Documentary films addressing the topic of slavery and the slave trade in Africa are rare. As a specialist in slavery and race studies focusing on North Africa, I agreed to participate in an ambitious documentary on this topic, Les Routes de l’Esclavage (Slavery Routes). The film, made by Fanny Glissant, Juan Gélas, and Daniel Cattier and produced by the French company “Compagnie des Phares et Balises” for the European channel ARTE, was broadcast on 1 May 2018. Oddly, it was the same day, the American singer Kanye West made an outrageous statement that slavery was a choice. On 16 August, this documentary was aired on the English channel Al Jazeera. But, this channel surprisingly skipped the first episode on slavery in Islamic societies. This episode is entitled “476 – 1375: Beyond the desert.” It describes the role of the Arabo-Islamic empire in the African slave trade network. I do not know anything about the deal Al Jazeera had with the French company that produced the film.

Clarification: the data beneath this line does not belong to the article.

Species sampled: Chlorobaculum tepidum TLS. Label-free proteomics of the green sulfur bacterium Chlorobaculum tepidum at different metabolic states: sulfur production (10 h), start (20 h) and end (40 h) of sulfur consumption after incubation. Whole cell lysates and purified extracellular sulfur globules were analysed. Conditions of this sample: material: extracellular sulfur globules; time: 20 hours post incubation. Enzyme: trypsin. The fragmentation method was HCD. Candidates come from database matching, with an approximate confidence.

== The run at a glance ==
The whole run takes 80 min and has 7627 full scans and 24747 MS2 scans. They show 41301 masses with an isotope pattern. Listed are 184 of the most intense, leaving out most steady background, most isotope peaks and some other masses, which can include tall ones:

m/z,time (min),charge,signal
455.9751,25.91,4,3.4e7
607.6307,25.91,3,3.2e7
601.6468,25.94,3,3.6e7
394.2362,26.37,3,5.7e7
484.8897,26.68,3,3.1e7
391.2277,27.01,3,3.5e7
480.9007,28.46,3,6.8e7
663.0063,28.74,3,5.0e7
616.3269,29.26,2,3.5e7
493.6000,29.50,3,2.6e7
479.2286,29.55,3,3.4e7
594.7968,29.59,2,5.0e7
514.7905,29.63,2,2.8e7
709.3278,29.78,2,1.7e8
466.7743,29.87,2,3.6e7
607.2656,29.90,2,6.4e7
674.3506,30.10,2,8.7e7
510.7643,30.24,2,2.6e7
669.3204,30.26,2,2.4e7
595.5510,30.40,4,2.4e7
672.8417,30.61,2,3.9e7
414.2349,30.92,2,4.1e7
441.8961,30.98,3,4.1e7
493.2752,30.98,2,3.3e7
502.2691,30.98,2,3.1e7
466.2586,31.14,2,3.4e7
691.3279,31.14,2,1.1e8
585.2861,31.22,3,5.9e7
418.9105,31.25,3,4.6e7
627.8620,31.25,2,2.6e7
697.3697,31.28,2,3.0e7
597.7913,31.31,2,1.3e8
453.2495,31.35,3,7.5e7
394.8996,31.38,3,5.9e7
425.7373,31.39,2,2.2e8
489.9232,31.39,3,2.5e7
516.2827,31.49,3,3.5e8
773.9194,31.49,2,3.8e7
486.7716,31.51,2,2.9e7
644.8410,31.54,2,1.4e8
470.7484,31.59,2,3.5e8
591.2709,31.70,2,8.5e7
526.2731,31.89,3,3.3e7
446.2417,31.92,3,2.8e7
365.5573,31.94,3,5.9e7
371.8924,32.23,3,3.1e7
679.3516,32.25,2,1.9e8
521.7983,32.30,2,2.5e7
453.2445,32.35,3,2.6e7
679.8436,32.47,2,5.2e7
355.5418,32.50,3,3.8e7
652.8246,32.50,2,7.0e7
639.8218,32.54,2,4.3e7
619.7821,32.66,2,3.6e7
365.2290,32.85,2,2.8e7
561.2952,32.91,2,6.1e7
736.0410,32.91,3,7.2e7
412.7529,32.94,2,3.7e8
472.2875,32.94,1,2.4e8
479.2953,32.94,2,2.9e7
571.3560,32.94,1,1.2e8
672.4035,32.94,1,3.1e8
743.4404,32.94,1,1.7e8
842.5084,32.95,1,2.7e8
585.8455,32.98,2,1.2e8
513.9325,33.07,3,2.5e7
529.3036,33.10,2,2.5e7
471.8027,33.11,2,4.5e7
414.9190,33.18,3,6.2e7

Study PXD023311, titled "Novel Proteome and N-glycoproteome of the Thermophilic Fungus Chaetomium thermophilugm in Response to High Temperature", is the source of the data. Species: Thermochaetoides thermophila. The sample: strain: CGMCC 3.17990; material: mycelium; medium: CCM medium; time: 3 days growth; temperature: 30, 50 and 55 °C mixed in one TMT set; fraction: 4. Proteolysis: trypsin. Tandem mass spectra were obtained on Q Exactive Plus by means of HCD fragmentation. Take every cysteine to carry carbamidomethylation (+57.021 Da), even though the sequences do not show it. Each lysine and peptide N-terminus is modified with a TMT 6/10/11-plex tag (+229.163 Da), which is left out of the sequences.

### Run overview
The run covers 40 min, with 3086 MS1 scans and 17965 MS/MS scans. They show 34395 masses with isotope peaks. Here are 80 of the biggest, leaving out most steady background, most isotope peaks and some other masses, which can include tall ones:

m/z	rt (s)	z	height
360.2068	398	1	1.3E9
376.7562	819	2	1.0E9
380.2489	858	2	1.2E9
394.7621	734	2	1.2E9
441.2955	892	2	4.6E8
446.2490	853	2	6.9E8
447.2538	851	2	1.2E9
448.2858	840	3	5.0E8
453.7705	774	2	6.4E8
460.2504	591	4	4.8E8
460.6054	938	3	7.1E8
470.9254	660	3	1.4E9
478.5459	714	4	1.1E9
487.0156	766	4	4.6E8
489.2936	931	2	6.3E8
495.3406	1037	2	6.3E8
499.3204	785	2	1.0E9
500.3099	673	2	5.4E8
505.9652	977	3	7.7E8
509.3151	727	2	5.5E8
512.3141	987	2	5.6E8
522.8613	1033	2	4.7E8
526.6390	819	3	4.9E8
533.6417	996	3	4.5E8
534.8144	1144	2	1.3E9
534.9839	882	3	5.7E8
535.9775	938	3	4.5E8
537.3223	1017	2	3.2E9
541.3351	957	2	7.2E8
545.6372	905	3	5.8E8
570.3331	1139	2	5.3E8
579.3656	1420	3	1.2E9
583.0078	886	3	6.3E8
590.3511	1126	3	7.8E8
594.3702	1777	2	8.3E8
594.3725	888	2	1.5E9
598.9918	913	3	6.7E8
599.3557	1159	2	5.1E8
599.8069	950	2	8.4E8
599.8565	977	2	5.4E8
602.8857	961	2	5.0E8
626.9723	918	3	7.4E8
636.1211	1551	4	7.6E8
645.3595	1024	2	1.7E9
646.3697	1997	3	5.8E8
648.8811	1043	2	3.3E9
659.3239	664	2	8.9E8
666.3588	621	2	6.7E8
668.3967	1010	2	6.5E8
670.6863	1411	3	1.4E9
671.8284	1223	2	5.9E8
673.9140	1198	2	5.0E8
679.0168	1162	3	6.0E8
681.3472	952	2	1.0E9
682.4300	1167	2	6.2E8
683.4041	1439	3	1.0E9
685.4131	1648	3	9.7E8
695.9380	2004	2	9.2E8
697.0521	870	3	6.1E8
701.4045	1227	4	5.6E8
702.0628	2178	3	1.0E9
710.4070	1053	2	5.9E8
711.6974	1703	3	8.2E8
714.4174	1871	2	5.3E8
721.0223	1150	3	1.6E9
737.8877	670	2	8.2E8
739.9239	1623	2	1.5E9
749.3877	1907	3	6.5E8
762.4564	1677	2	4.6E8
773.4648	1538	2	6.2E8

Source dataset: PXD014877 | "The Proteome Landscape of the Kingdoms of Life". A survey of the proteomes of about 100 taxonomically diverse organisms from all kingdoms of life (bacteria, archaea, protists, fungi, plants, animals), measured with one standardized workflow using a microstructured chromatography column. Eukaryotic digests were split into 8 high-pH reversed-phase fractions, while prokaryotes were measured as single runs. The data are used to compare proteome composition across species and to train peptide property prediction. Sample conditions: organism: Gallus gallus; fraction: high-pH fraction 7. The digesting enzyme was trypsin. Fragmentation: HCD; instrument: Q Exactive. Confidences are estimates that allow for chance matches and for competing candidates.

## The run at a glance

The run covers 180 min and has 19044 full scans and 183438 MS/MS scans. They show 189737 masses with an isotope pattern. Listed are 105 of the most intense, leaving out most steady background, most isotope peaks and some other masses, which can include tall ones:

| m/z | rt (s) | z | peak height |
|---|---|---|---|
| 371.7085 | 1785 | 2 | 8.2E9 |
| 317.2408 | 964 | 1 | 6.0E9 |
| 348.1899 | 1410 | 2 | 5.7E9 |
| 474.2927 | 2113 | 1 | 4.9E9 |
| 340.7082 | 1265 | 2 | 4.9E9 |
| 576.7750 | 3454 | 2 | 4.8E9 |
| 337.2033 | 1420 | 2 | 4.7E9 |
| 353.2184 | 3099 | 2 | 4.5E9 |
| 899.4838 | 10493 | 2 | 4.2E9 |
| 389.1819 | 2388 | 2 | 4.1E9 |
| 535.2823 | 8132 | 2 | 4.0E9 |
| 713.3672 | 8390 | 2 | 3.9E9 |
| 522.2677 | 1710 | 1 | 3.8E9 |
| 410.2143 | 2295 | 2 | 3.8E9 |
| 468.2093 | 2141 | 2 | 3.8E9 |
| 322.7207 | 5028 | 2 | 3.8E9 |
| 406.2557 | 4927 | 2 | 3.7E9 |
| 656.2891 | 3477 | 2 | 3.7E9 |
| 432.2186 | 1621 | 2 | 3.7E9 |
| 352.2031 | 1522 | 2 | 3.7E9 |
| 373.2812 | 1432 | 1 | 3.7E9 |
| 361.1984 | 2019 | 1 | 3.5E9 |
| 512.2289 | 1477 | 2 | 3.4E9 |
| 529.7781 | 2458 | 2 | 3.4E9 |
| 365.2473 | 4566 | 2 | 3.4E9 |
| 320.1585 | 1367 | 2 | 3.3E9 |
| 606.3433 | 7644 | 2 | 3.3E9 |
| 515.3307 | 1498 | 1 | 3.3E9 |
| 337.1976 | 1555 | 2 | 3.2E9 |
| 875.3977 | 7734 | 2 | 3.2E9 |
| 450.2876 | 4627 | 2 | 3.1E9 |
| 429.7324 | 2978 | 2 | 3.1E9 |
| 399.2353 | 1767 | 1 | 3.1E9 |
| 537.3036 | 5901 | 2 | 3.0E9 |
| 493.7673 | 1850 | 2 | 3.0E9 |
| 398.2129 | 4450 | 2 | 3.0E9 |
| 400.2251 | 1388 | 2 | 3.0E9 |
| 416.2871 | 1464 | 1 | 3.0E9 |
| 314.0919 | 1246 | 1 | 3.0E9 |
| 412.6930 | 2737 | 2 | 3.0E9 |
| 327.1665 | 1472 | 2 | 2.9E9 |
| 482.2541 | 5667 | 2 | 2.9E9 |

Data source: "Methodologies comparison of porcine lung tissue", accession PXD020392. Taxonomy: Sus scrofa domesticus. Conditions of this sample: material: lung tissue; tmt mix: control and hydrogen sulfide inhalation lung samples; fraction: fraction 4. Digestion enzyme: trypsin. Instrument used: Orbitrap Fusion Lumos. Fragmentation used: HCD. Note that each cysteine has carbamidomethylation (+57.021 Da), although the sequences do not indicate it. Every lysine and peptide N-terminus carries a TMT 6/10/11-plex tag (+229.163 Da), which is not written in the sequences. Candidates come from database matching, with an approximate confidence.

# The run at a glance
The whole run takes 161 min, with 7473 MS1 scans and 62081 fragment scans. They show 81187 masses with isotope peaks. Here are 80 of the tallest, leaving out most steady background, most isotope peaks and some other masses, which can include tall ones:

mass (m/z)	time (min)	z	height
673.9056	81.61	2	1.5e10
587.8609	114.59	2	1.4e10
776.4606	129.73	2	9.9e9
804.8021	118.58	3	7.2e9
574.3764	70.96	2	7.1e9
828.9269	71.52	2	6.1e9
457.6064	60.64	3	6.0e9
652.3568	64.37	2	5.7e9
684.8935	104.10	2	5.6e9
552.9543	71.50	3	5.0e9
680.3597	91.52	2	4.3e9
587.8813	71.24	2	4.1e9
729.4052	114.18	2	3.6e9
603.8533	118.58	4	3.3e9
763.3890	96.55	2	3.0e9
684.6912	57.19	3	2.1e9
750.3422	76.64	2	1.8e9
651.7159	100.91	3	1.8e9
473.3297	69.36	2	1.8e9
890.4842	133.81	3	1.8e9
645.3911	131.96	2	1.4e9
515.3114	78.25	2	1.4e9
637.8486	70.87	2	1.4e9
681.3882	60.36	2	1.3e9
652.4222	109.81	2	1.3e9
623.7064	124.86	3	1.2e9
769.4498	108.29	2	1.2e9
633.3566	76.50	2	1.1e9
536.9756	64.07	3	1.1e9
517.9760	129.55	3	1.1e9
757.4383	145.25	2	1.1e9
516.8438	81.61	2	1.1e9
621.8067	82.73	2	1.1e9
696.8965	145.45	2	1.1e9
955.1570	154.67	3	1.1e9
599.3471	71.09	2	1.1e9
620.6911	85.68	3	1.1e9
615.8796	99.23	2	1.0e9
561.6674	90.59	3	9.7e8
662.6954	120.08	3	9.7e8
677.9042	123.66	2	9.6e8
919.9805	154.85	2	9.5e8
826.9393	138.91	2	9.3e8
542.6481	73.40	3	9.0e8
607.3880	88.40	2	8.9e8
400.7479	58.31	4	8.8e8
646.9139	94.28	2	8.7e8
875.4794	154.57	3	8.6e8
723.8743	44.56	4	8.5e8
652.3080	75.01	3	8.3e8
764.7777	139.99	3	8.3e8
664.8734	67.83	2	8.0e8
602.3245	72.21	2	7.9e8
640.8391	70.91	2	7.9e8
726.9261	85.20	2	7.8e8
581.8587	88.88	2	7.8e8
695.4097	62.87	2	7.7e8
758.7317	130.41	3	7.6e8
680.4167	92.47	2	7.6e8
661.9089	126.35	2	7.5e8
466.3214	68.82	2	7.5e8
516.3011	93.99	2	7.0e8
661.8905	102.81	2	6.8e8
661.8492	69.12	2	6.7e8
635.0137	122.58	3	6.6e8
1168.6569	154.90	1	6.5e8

My colleagues in France who had participated in the series including Antonio de Almeida Mendes, Myriam Cottias, Salah Trabelsi, Catherine Coquery-Vidrovitch as well as Juan Gélas, who co-authored and co-directed the film, attempted to get a clear answer from the French company. We found out that Phares & Balises had sold episodes two, three, and four only to Al Jazeera channel upon their request. Therefore, Al Jazeera must have known about the first episode that focused on slavery in Islamic societies, but they intentionally excluded it. The Portuguese have already protested in their media against this omission which gives the impression that Portugal initiated enslavement of Africans. I emailed Al Jazeera on 14 October 2018 using their online contact form, but they have not acknowledged receipt of my query.